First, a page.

With the onset of our rainy season I was once again wondering about the water proof claim for the leather.  Throwing caution to the wind I have ridden the saddle in multiple storms.  The only additional protection came from fenders and my soaked body sitting on it.  Once again after weeks of rain there is no indication of moisture damage. 

The leather is holding up incredibly well considering the abuse my 220 lbs has thrown at it over the last 14 months.  Of the 5 brooks saddles I have owned only 2 have performed this well and three were duds.  The leather appears to be waterproof as claimed, it will get a matte finish when damp, but dries back to a shine.  The cork color has rubbed off a bit on the nose.  I have not yet needed to adjust the tension, although curiosity is getting the better of me and I may start to play with it a bit in the coming weeks.  I would whole heartedly recommend these saddles to anyone looking for an alternative to the brooks offerings.  While the price is a little higher, I have more faith in these saddle’s ability to perform as claimed right out of the box.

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5 Responses to Gilles Berthoud Touring Saddle Review – 14 months

  1. Chris says:

    Any sign of the saddle … on your pants?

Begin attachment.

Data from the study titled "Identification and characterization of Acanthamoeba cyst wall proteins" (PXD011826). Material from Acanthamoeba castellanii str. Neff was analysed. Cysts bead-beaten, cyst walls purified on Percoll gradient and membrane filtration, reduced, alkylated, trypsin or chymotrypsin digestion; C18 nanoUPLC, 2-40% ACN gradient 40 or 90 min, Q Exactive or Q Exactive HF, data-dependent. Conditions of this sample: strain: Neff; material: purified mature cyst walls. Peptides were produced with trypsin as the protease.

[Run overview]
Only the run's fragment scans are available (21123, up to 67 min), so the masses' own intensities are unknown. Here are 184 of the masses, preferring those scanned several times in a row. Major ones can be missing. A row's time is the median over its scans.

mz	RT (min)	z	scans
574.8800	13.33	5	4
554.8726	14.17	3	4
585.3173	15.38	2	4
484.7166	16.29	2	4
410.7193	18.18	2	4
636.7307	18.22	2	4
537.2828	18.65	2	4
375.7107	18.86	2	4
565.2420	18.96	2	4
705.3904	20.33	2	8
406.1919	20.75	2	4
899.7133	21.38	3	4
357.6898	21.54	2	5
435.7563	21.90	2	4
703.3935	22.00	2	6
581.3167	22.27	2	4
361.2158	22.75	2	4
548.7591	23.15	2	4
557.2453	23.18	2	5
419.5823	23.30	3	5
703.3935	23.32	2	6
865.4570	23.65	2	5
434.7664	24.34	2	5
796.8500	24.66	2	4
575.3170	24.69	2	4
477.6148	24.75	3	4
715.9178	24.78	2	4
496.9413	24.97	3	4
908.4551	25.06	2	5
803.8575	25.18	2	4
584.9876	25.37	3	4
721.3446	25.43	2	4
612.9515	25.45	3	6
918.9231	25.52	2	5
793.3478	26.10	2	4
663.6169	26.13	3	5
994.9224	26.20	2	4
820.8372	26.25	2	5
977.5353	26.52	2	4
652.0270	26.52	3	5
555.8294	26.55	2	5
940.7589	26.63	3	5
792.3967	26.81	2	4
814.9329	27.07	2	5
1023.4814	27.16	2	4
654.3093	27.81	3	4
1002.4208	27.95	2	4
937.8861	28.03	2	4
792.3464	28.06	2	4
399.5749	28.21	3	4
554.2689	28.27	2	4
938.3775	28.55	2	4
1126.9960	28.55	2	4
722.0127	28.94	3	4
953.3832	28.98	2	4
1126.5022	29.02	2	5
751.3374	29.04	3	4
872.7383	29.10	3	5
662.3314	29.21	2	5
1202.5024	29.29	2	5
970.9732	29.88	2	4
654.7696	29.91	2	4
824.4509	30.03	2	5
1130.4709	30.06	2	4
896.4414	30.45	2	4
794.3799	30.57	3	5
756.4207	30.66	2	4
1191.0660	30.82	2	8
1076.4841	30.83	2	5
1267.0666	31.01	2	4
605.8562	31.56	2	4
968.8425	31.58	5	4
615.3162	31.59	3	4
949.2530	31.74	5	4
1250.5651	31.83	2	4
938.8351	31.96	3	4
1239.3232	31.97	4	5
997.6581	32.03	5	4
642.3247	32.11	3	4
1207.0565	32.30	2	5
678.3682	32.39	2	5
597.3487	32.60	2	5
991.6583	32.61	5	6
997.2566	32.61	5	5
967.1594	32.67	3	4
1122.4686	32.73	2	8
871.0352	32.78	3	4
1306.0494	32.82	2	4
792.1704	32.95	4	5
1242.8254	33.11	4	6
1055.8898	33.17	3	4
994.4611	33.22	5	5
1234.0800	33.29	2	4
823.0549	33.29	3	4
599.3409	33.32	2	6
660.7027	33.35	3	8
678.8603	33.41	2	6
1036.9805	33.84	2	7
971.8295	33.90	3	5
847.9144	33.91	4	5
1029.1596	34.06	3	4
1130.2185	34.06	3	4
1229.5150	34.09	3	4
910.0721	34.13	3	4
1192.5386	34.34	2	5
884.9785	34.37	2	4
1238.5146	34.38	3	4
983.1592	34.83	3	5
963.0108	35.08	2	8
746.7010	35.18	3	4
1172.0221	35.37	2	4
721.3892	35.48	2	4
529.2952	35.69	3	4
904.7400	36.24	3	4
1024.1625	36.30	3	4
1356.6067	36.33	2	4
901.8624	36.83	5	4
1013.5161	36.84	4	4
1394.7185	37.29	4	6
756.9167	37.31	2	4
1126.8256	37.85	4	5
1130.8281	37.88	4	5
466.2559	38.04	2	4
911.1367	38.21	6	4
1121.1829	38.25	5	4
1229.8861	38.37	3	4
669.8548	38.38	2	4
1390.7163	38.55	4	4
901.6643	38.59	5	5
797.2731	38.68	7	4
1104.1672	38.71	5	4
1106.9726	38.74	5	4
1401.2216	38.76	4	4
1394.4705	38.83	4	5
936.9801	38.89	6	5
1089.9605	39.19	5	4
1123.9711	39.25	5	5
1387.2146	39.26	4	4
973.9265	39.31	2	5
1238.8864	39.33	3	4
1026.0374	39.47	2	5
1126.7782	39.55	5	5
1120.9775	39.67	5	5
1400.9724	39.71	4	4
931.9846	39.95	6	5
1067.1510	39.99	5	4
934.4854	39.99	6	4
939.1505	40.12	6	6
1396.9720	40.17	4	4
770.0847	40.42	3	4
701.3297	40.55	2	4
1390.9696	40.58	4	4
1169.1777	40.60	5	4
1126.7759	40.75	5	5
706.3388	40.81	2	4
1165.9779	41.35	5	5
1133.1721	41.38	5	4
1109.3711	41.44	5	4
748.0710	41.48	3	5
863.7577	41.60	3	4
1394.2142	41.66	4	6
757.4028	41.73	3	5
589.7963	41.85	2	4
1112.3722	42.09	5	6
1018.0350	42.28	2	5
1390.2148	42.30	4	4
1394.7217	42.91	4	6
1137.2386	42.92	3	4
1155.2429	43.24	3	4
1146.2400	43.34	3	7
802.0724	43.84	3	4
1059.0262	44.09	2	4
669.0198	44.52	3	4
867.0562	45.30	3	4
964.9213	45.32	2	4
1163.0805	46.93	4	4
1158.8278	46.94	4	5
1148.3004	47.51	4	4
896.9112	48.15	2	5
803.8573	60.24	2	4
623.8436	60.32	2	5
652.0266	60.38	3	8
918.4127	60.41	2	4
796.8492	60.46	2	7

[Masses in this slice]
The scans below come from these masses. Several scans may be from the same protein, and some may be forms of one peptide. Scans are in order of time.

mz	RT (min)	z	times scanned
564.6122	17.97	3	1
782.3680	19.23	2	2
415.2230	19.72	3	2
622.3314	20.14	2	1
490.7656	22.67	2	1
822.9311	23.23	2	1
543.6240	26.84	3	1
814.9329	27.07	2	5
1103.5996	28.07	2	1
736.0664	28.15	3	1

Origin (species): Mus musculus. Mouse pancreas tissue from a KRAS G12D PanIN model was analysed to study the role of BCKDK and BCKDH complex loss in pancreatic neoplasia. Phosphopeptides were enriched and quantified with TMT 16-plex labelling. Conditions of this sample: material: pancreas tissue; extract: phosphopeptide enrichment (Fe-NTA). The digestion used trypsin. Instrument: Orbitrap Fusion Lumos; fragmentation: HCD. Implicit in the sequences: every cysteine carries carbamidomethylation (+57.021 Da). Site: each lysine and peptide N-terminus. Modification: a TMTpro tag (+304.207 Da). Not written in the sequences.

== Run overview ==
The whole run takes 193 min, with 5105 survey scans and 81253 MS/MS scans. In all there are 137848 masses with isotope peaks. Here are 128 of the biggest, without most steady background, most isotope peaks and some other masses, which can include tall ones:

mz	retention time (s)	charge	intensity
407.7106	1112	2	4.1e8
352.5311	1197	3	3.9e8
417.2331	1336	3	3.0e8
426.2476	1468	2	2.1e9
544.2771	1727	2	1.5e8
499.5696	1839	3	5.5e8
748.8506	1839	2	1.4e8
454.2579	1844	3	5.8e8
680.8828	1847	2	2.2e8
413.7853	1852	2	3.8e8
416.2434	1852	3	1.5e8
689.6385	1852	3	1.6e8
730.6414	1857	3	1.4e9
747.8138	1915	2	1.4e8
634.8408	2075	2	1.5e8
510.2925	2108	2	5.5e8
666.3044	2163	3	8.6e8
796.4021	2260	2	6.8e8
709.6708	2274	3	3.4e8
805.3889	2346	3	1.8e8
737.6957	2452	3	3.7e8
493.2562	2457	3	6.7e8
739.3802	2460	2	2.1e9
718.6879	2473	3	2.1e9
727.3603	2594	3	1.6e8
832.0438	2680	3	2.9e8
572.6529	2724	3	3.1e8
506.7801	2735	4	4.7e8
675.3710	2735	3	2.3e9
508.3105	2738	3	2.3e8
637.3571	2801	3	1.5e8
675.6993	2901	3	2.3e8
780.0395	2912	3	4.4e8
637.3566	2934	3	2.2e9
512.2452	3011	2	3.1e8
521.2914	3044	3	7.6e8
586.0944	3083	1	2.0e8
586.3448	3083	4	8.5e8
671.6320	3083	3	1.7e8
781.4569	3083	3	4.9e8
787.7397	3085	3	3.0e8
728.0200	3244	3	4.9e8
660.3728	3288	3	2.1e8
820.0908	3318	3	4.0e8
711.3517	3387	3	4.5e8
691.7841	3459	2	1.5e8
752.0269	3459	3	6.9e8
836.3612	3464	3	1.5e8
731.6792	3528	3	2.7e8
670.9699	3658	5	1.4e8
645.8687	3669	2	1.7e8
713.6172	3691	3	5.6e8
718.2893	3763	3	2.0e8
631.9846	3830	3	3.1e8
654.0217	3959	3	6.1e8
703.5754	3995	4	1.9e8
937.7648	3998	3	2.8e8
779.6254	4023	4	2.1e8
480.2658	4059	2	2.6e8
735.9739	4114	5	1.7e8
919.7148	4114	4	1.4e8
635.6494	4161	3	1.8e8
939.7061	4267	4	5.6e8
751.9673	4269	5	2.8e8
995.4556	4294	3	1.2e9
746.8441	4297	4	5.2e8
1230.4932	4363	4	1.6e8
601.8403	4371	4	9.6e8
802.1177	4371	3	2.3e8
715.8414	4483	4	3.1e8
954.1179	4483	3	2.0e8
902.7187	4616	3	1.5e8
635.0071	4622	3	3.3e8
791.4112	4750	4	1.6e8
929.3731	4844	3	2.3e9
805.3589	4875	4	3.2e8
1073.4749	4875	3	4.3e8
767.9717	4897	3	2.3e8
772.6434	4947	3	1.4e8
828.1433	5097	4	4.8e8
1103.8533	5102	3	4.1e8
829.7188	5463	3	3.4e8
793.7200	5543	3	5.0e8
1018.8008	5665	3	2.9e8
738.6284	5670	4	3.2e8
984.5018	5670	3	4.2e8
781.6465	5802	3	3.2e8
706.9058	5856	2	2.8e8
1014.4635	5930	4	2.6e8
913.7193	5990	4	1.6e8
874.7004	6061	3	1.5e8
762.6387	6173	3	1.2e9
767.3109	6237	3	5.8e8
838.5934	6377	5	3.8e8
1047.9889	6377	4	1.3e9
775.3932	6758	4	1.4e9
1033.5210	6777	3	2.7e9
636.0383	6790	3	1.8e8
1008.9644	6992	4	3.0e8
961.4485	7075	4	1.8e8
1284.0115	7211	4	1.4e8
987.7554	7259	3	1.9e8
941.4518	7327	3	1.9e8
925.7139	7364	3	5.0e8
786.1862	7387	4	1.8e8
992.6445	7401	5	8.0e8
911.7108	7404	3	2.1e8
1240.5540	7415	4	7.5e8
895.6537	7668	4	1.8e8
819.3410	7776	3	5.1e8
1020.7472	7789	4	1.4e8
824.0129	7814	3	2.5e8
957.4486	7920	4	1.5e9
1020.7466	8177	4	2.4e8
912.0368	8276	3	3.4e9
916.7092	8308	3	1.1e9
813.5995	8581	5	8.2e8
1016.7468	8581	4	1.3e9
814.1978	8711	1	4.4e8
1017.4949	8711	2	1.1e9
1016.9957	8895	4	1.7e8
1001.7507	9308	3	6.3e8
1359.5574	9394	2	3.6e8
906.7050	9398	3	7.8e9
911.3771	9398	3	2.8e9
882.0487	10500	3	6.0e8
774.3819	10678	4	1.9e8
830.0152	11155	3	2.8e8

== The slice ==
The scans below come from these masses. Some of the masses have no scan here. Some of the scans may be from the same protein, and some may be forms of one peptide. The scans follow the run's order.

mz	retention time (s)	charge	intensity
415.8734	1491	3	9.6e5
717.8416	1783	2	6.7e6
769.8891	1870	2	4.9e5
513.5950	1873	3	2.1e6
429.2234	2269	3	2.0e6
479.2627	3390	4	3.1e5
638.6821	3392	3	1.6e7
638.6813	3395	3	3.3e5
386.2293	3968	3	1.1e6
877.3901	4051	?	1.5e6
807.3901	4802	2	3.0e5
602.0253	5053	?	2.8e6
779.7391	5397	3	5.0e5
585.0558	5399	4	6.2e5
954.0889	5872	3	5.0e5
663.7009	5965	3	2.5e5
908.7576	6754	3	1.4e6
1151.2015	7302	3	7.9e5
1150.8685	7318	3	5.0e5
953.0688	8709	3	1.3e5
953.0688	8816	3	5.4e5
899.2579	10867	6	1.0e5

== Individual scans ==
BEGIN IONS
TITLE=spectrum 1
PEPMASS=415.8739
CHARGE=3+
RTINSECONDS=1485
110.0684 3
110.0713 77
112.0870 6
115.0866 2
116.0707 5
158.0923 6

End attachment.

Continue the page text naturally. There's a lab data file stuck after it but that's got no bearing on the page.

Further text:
Never liked how Brooks stained my nice khakis!

    Cheers,

    Chris

    • Rob says:

      I does not appear to have any staining power on my shorts. I will add that I have not had a problem with my honey brooks in that regard though.

  2. Jeff says:

    Have you done long rides on the saddle? How long? Can you compare comfort on this saddle with the comfort of a well-performing B-17?

    • Rob says:

      The furthest I have ridden in a single go with the Berthoud saddle is about 75 miles. My longest day on the saddle was this ride, http://oceanaircycles.com/2010/11/27/magarita-mixed-metric/

      I would say that the comfort is equal to the B17 in the sit bone region, but the narrow nose removes all thigh rub for me and takes the Berthoud ahead for those all day rides. Also the cut of the Berthoud allows me to shift around a bit better than on the Brooks I have had.

      One more qualification. Most of my cycling is done in either surf trunks for longer rides or regular shorts and boxers around town. I have a pair of Ibex knickers for cooler weather. The cut of the berthoud works incredibly well for me with the full spectrum of shorts. My brooks tend to get uncomfortable for me on longer rides if I have too much on the nether regions, i.e. cotton shorts and boxers or the ibex with chamois.

  3. Kevin says:

    Hi I like your site! I also have a Berthoud, Aspin model and love it. Just recently I noticed the front bolt was loose and I would like to tension this correctly. If you have some experience of this I am appreciative of what you suggest is a good amount of tension to apply. I can tighten it until it feels located then there is a fair amount of turn without too much increase in the load on the allen wrench. There is some mythology about tensioning leather saddles and I’m feaful of getting it wrong and ruining a work of bicycle art.

    Best wishes, Kevin